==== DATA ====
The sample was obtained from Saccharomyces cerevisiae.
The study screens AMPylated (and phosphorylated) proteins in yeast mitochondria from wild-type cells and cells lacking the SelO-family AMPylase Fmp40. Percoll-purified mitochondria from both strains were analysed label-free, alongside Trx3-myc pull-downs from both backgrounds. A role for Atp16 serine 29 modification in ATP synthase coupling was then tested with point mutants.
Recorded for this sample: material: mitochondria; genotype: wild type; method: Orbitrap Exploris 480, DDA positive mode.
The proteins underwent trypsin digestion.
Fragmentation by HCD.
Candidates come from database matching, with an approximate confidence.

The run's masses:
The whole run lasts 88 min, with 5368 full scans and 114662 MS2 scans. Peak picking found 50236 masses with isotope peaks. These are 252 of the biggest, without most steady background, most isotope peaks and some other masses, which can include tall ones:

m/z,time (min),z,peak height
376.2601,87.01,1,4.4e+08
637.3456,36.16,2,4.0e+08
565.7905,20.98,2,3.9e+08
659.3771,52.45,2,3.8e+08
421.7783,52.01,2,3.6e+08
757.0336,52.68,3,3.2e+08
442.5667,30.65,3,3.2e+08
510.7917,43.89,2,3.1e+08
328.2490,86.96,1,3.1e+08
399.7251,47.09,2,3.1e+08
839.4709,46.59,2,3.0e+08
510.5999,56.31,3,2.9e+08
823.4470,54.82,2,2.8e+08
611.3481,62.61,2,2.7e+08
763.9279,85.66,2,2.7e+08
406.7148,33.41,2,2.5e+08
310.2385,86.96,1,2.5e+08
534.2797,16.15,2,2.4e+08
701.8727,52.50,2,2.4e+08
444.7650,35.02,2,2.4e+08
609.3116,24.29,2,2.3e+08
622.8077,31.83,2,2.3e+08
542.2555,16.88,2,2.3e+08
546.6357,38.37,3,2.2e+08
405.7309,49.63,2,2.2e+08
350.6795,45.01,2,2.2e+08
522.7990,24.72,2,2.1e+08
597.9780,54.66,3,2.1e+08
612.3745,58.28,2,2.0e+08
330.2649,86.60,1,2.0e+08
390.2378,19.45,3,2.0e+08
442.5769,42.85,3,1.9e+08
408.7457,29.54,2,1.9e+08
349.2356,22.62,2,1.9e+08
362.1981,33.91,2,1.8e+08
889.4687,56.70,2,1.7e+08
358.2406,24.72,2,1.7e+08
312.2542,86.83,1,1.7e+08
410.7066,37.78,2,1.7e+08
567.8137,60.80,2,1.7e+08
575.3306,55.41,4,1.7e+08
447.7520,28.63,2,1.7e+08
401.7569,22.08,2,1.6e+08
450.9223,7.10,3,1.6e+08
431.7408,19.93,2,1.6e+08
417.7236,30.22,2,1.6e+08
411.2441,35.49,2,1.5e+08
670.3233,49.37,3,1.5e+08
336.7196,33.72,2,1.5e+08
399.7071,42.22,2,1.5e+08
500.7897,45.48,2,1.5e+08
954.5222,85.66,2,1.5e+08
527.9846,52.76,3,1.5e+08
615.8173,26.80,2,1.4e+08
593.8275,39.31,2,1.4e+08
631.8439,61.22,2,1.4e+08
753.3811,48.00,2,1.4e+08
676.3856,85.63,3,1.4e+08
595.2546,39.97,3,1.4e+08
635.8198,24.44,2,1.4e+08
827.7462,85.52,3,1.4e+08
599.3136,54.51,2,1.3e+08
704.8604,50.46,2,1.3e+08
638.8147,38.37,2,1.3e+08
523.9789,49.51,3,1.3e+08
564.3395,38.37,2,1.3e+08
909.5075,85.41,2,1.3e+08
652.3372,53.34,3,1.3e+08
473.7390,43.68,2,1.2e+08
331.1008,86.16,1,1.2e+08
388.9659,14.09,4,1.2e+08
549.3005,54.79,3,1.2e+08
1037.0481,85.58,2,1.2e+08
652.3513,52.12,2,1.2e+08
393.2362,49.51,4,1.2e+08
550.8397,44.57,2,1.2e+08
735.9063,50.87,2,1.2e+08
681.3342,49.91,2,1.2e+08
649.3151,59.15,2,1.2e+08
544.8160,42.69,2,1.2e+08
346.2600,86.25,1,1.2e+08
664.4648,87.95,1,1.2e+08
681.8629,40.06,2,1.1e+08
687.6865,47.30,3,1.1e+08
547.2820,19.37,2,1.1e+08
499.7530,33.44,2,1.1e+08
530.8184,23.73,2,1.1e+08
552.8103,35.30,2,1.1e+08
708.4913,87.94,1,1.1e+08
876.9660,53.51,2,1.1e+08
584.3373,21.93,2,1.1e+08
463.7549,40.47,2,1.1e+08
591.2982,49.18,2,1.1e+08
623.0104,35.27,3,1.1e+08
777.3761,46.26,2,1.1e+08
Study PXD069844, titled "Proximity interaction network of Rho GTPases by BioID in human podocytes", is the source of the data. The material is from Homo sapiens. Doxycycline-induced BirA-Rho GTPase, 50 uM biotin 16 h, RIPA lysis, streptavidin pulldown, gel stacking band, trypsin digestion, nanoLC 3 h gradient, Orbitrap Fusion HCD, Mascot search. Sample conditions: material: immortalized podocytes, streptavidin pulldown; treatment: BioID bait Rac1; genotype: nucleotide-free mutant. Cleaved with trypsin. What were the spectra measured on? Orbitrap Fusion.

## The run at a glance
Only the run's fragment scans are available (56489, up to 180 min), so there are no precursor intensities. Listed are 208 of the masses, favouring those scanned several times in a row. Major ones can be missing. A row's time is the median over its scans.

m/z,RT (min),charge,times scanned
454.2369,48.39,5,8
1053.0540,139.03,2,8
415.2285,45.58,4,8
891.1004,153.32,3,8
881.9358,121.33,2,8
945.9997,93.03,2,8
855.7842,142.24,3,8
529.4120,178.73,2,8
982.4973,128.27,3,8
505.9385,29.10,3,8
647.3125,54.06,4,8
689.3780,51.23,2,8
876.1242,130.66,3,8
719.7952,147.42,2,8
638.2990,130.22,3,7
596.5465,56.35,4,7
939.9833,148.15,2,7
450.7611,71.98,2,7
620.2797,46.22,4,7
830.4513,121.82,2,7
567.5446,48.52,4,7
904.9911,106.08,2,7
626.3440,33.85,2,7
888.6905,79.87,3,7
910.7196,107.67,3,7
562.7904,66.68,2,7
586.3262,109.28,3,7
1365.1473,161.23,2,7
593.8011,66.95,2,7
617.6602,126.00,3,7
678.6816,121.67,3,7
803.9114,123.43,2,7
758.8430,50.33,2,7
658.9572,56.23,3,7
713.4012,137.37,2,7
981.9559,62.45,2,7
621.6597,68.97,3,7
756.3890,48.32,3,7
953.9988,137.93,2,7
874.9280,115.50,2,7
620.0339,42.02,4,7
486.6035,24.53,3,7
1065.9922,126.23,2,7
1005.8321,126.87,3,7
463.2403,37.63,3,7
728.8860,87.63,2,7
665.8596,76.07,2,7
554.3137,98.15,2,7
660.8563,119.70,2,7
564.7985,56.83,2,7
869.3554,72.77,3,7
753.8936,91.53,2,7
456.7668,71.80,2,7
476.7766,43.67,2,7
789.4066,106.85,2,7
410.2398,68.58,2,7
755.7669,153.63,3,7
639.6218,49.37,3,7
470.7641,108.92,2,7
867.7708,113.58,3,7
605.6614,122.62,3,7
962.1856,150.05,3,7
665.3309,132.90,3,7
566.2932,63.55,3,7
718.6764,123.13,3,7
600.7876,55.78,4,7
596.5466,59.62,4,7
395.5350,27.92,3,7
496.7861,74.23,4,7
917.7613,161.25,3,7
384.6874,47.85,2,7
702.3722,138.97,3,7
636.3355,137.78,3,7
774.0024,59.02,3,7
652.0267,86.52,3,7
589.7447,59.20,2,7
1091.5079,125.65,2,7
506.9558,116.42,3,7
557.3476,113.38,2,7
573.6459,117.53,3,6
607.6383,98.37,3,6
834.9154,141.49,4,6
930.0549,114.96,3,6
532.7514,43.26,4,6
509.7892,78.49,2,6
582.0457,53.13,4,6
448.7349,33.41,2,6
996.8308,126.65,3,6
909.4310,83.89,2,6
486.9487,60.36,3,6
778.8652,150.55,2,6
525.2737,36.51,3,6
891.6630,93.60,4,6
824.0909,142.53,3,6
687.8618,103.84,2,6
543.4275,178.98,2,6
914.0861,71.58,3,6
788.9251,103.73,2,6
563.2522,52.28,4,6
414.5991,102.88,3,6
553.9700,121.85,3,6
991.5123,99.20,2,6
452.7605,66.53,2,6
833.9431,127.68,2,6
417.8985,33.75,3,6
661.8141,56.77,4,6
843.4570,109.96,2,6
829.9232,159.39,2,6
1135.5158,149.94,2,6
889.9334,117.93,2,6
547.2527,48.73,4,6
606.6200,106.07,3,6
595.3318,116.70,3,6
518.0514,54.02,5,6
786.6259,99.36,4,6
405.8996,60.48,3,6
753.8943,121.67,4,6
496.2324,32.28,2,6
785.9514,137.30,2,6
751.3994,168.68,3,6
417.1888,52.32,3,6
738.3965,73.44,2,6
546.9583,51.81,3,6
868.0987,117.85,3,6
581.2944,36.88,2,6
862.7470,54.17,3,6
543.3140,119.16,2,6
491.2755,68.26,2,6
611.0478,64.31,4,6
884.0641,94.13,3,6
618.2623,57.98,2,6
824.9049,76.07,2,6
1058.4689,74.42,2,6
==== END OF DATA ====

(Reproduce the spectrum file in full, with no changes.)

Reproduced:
The sample was obtained from Saccharomyces cerevisiae.
The study screens AMPylated (and phosphorylated) proteins in yeast mitochondria from wild-type cells and cells lacking the SelO-family AMPylase Fmp40. Percoll-purified mitochondria from both strains were analysed label-free, alongside Trx3-myc pull-downs from both backgrounds. A role for Atp16 serine 29 modification in ATP synthase coupling was then tested with point mutants.
Recorded for this sample: material: mitochondria; genotype: wild type; method: Orbitrap Exploris 480, DDA positive mode.
The proteins underwent trypsin digestion.
Fragmentation by HCD.
Candidates come from database matching, with an approximate confidence.

The run's masses:
The whole run lasts 88 min, with 5368 full scans and 114662 MS2 scans. Peak picking found 50236 masses with isotope peaks. These are 252 of the biggest, without most steady background, most isotope peaks and some other masses, which can include tall ones:

m/z,time (min),z,peak height
376.2601,87.01,1,4.4e+08
637.3456,36.16,2,4.0e+08
565.7905,20.98,2,3.9e+08
659.3771,52.45,2,3.8e+08
421.7783,52.01,2,3.6e+08
757.0336,52.68,3,3.2e+08
442.5667,30.65,3,3.2e+08
510.7917,43.89,2,3.1e+08
328.2490,86.96,1,3.1e+08
399.7251,47.09,2,3.1e+08
839.4709,46.59,2,3.0e+08
510.5999,56.31,3,2.9e+08
823.4470,54.82,2,2.8e+08
611.3481,62.61,2,2.7e+08
763.9279,85.66,2,2.7e+08
406.7148,33.41,2,2.5e+08
310.2385,86.96,1,2.5e+08
534.2797,16.15,2,2.4e+08
701.8727,52.50,2,2.4e+08
444.7650,35.02,2,2.4e+08
609.3116,24.29,2,2.3e+08
622.8077,31.83,2,2.3e+08
542.2555,16.88,2,2.3e+08
546.6357,38.37,3,2.2e+08
405.7309,49.63,2,2.2e+08
350.6795,45.01,2,2.2e+08
522.7990,24.72,2,2.1e+08
597.9780,54.66,3,2.1e+08
612.3745,58.28,2,2.0e+08
330.2649,86.60,1,2.0e+08
390.2378,19.45,3,2.0e+08
442.5769,42.85,3,1.9e+08
408.7457,29.54,2,1.9e+08
349.2356,22.62,2,1.9e+08
362.1981,33.91,2,1.8e+08
889.4687,56.70,2,1.7e+08
358.2406,24.72,2,1.7e+08
312.2542,86.83,1,1.7e+08
410.7066,37.78,2,1.7e+08
567.8137,60.80,2,1.7e+08
575.3306,55.41,4,1.7e+08
447.7520,28.63,2,1.7e+08
401.7569,22.08,2,1.6e+08
450.9223,7.10,3,1.6e+08
431.7408,19.93,2,1.6e+08
417.7236,30.22,2,1.6e+08
411.2441,35.49,2,1.5e+08
670.3233,49.37,3,1.5e+08
336.7196,33.72,2,1.5e+08
399.7071,42.22,2,1.5e+08
500.7897,45.48,2,1.5e+08
954.5222,85.66,2,1.5e+08
527.9846,52.76,3,1.5e+08
615.8173,26.80,2,1.4e+08
593.8275,39.31,2,1.4e+08
631.8439,61.22,2,1.4e+08
753.3811,48.00,2,1.4e+08
676.3856,85.63,3,1.4e+08
595.2546,39.97,3,1.4e+08
635.8198,24.44,2,1.4e+08
827.7462,85.52,3,1.4e+08
599.3136,54.51,2,1.3e+08
704.8604,50.46,2,1.3e+08
638.8147,38.37,2,1.3e+08
523.9789,49.51,3,1.3e+08
564.3395,38.37,2,1.3e+08
909.5075,85.41,2,1.3e+08
652.3372,53.34,3,1.3e+08
473.7390,43.68,2,1.2e+08
331.1008,86.16,1,1.2e+08
388.9659,14.09,4,1.2e+08
549.3005,54.79,3,1.2e+08
1037.0481,85.58,2,1.2e+08
652.3513,52.12,2,1.2e+08
393.2362,49.51,4,1.2e+08
550.8397,44.57,2,1.2e+08
735.9063,50.87,2,1.2e+08
681.3342,49.91,2,1.2e+08
649.3151,59.15,2,1.2e+08
544.8160,42.69,2,1.2e+08
346.2600,86.25,1,1.2e+08
664.4648,87.95,1,1.2e+08
681.8629,40.06,2,1.1e+08
687.6865,47.30,3,1.1e+08
547.2820,19.37,2,1.1e+08
499.7530,33.44,2,1.1e+08
530.8184,23.73,2,1.1e+08
552.8103,35.30,2,1.1e+08
708.4913,87.94,1,1.1e+08
876.9660,53.51,2,1.1e+08
584.3373,21.93,2,1.1e+08
463.7549,40.47,2,1.1e+08
591.2982,49.18,2,1.1e+08
623.0104,35.27,3,1.1e+08
777.3761,46.26,2,1.1e+08
Study PXD069844, titled "Proximity interaction network of Rho GTPases by BioID in human podocytes", is the source of the data. The material is from Homo sapiens. Doxycycline-induced BirA-Rho GTPase, 50 uM biotin 16 h, RIPA lysis, streptavidin pulldown, gel stacking band, trypsin digestion, nanoLC 3 h gradient, Orbitrap Fusion HCD, Mascot search. Sample conditions: material: immortalized podocytes, streptavidin pulldown; treatment: BioID bait Rac1; genotype: nucleotide-free mutant. Cleaved with trypsin. What were the spectra measured on? Orbitrap Fusion.

## The run at a glance
Only the run's fragment scans are available (56489, up to 180 min), so there are no precursor intensities. Listed are 208 of the masses, favouring those scanned several times in a row. Major ones can be missing. A row's time is the median over its scans.

m/z,RT (min),charge,times scanned
454.2369,48.39,5,8
1053.0540,139.03,2,8
415.2285,45.58,4,8
891.1004,153.32,3,8
881.9358,121.33,2,8
945.9997,93.03,2,8
855.7842,142.24,3,8
529.4120,178.73,2,8
982.4973,128.27,3,8
505.9385,29.10,3,8
647.3125,54.06,4,8
689.3780,51.23,2,8
876.1242,130.66,3,8
719.7952,147.42,2,8
638.2990,130.22,3,7
596.5465,56.35,4,7
939.9833,148.15,2,7
450.7611,71.98,2,7
620.2797,46.22,4,7
830.4513,121.82,2,7
567.5446,48.52,4,7
904.9911,106.08,2,7
626.3440,33.85,2,7
888.6905,79.87,3,7
910.7196,107.67,3,7
562.7904,66.68,2,7
586.3262,109.28,3,7
1365.1473,161.23,2,7
593.8011,66.95,2,7
617.6602,126.00,3,7
678.6816,121.67,3,7
803.9114,123.43,2,7
758.8430,50.33,2,7
658.9572,56.23,3,7
713.4012,137.37,2,7
981.9559,62.45,2,7
621.6597,68.97,3,7
756.3890,48.32,3,7
953.9988,137.93,2,7
874.9280,115.50,2,7
620.0339,42.02,4,7
486.6035,24.53,3,7
1065.9922,126.23,2,7
1005.8321,126.87,3,7
463.2403,37.63,3,7
728.8860,87.63,2,7
665.8596,76.07,2,7
554.3137,98.15,2,7
660.8563,119.70,2,7
564.7985,56.83,2,7
869.3554,72.77,3,7
753.8936,91.53,2,7
456.7668,71.80,2,7
476.7766,43.67,2,7
789.4066,106.85,2,7
410.2398,68.58,2,7
755.7669,153.63,3,7
639.6218,49.37,3,7
470.7641,108.92,2,7
867.7708,113.58,3,7
605.6614,122.62,3,7
962.1856,150.05,3,7
665.3309,132.90,3,7
566.2932,63.55,3,7
718.6764,123.13,3,7
600.7876,55.78,4,7
596.5466,59.62,4,7
395.5350,27.92,3,7
496.7861,74.23,4,7
917.7613,161.25,3,7
384.6874,47.85,2,7
702.3722,138.97,3,7
636.3355,137.78,3,7
774.0024,59.02,3,7
652.0267,86.52,3,7
589.7447,59.20,2,7
1091.5079,125.65,2,7
506.9558,116.42,3,7
557.3476,113.38,2,7
573.6459,117.53,3,6
607.6383,98.37,3,6
834.9154,141.49,4,6
930.0549,114.96,3,6
532.7514,43.26,4,6
509.7892,78.49,2,6
582.0457,53.13,4,6
448.7349,33.41,2,6
996.8308,126.65,3,6
909.4310,83.89,2,6
486.9487,60.36,3,6
778.8652,150.55,2,6
525.2737,36.51,3,6
891.6630,93.60,4,6
824.0909,142.53,3,6
687.8618,103.84,2,6
543.4275,178.98,2,6
914.0861,71.58,3,6
788.9251,103.73,2,6
563.2522,52.28,4,6
414.5991,102.88,3,6
553.9700,121.85,3,6
991.5123,99.20,2,6
452.7605,66.53,2,6
833.9431,127.68,2,6
417.8985,33.75,3,6
661.8141,56.77,4,6
843.4570,109.96,2,6
829.9232,159.39,2,6
1135.5158,149.94,2,6
889.9334,117.93,2,6
547.2527,48.73,4,6
606.6200,106.07,3,6
595.3318,116.70,3,6
518.0514,54.02,5,6
786.6259,99.36,4,6
405.8996,60.48,3,6
753.8943,121.67,4,6
496.2324,32.28,2,6
785.9514,137.30,2,6
751.3994,168.68,3,6
417.1888,52.32,3,6
738.3965,73.44,2,6
546.9583,51.81,3,6
868.0987,117.85,3,6
581.2944,36.88,2,6
862.7470,54.17,3,6
543.3140,119.16,2,6
491.2755,68.26,2,6
611.0478,64.31,4,6
884.0641,94.13,3,6
618.2623,57.98,2,6
824.9049,76.07,2,6
1058.4689,74.42,2,6